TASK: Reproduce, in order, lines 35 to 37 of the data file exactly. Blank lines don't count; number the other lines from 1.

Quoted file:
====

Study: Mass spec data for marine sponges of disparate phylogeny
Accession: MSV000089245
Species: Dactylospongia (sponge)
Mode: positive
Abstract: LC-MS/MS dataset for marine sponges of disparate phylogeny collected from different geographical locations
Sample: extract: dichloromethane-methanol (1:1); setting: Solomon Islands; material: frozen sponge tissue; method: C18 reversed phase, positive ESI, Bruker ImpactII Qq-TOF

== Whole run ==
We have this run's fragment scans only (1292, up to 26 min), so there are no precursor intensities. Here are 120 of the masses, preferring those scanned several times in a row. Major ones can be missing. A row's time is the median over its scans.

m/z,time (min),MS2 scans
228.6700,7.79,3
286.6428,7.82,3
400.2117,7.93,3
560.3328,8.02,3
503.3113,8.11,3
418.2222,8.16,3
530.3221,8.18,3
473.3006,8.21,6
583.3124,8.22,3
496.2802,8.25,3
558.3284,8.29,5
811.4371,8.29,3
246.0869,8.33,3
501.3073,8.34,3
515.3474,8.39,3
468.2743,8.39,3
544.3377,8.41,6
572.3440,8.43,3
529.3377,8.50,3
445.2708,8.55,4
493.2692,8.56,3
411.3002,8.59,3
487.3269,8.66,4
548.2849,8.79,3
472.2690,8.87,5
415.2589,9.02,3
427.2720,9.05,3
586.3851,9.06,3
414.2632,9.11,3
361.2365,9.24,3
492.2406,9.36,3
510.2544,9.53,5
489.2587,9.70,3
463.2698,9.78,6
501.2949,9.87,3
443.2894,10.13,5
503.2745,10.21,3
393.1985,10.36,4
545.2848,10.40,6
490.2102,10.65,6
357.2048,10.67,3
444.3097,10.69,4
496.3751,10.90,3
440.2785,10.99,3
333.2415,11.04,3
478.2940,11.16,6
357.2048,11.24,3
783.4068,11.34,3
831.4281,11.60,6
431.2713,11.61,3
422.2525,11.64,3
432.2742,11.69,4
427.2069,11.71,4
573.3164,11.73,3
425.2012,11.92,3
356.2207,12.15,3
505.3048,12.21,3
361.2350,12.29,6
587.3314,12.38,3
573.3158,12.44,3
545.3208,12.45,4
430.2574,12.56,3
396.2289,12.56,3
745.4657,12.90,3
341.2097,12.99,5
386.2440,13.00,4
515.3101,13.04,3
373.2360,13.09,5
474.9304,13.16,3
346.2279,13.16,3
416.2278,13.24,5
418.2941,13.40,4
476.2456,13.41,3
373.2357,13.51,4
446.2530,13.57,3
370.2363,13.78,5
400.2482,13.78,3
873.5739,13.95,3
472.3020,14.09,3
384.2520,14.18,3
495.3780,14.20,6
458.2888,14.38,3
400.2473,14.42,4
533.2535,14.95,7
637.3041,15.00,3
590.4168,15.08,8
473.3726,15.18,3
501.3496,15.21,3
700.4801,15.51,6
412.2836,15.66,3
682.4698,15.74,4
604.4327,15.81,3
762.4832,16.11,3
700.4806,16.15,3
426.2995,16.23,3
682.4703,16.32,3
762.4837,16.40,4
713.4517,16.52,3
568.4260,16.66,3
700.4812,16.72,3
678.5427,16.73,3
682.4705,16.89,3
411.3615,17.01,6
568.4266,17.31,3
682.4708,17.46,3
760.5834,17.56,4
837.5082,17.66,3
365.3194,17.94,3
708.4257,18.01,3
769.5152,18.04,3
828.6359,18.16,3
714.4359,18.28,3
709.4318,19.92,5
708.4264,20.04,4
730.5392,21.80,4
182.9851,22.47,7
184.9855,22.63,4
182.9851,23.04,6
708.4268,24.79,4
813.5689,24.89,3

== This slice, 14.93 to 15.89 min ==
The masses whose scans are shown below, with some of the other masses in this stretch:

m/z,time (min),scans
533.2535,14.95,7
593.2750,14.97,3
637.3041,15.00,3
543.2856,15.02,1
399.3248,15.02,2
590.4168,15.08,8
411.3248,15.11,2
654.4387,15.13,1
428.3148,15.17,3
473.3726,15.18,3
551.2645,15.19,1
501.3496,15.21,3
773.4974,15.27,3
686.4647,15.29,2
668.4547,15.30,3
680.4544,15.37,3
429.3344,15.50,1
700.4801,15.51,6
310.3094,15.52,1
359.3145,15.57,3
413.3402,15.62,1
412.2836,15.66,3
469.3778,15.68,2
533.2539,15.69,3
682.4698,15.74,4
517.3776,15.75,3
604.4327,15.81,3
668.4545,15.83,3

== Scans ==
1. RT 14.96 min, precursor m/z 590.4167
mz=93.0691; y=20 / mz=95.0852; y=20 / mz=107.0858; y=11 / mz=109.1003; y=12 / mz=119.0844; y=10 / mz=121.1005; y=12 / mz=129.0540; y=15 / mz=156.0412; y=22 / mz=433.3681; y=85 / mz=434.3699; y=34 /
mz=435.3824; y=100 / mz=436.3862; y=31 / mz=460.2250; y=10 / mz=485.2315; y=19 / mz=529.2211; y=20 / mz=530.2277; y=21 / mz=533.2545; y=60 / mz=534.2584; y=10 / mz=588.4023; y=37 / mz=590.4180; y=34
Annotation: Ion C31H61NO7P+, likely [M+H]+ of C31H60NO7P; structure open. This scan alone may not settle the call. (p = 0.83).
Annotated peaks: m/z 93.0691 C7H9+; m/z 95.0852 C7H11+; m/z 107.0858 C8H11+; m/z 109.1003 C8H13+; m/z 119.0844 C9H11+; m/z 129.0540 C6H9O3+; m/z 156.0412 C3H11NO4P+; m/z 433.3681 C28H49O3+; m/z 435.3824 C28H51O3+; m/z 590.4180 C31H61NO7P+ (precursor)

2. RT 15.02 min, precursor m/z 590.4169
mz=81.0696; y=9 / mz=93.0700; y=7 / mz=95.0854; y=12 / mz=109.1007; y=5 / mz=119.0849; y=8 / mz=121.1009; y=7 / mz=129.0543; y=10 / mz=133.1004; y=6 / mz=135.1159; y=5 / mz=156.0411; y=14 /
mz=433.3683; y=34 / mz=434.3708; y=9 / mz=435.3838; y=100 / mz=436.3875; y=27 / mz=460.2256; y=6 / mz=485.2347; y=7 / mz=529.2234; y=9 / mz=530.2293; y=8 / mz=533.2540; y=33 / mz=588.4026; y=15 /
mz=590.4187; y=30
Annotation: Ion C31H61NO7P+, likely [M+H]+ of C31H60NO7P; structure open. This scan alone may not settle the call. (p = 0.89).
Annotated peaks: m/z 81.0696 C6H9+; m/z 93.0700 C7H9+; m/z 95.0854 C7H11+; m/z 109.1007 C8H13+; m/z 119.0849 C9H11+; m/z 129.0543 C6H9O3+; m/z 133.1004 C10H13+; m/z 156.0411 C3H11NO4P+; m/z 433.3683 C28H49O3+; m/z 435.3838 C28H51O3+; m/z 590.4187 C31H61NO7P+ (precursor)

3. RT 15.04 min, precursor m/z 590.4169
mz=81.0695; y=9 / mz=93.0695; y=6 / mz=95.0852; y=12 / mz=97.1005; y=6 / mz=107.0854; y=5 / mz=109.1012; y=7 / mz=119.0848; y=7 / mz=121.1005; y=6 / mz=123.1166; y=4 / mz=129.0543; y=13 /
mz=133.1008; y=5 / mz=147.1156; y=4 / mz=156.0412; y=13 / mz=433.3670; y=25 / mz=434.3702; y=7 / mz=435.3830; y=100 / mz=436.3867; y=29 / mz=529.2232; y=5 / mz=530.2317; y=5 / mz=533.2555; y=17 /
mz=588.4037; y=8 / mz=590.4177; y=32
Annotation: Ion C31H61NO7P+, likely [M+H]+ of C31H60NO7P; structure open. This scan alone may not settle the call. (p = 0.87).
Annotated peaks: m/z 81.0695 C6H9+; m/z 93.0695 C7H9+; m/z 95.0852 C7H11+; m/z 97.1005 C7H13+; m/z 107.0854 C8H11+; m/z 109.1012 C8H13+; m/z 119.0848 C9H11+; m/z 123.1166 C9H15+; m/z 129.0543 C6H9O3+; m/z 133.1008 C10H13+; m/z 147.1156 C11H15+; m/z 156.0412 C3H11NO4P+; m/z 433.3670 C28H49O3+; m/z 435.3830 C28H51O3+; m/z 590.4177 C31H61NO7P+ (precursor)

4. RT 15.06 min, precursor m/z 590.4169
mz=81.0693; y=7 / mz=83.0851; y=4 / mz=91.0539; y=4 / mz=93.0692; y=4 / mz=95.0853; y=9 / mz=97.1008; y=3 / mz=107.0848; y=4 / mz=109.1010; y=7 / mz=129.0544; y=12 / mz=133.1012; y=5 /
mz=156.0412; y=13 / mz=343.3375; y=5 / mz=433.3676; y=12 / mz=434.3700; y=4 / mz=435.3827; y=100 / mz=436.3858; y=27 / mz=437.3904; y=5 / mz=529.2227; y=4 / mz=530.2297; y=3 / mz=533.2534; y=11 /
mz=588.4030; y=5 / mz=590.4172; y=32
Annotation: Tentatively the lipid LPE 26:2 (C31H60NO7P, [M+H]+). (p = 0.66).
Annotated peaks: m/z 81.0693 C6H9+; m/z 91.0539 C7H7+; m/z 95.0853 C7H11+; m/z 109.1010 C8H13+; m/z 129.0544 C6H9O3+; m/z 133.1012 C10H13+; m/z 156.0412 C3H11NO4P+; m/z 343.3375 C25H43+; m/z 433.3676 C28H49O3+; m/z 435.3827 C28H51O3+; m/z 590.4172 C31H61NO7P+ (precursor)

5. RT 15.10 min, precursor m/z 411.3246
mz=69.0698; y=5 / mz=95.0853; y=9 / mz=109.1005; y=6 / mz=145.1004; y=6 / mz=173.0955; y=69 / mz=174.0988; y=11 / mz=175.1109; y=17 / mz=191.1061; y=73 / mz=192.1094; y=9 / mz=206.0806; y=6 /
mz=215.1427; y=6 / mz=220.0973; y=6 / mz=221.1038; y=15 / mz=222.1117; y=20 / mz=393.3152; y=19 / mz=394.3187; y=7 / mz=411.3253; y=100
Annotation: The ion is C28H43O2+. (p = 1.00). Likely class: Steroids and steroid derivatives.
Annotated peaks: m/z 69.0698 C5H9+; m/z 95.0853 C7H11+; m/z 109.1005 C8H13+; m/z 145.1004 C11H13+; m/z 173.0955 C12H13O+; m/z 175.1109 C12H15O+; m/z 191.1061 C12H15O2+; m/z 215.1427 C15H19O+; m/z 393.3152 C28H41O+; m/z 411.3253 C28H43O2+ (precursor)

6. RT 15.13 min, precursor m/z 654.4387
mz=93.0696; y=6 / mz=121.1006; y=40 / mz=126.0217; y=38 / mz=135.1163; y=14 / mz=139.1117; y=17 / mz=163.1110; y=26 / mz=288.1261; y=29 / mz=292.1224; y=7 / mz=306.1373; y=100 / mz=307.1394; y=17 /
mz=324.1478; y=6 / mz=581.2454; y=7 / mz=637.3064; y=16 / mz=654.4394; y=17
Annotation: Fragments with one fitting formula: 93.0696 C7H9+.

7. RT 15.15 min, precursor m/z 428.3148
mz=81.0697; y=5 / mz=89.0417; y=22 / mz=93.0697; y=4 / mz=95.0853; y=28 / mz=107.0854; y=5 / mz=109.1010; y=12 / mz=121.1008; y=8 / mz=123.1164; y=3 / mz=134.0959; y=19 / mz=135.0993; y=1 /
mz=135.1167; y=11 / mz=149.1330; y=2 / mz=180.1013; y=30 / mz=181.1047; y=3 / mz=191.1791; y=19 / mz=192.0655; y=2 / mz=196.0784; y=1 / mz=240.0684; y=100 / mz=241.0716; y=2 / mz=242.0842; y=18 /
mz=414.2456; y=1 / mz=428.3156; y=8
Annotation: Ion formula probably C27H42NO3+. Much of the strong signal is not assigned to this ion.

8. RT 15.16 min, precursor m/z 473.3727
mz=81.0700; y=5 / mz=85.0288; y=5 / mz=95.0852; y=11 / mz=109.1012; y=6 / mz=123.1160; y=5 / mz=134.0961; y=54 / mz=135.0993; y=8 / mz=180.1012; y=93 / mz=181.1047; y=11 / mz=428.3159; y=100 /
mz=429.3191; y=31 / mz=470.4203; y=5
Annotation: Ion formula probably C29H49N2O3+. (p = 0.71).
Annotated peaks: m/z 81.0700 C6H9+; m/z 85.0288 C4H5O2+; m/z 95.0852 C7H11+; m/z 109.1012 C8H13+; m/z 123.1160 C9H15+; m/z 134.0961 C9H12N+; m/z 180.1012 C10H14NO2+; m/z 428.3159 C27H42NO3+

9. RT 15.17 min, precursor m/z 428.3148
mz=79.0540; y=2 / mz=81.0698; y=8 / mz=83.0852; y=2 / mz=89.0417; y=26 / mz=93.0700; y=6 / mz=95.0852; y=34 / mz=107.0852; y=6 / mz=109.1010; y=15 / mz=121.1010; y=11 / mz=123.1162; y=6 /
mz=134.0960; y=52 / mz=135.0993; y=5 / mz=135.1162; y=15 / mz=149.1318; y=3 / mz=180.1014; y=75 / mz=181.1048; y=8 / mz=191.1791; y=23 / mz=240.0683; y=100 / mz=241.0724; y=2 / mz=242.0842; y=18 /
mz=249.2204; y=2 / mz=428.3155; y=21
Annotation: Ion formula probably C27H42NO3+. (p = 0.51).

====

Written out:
415.2589,9.02,3
427.2720,9.05,3
586.3851,9.06,3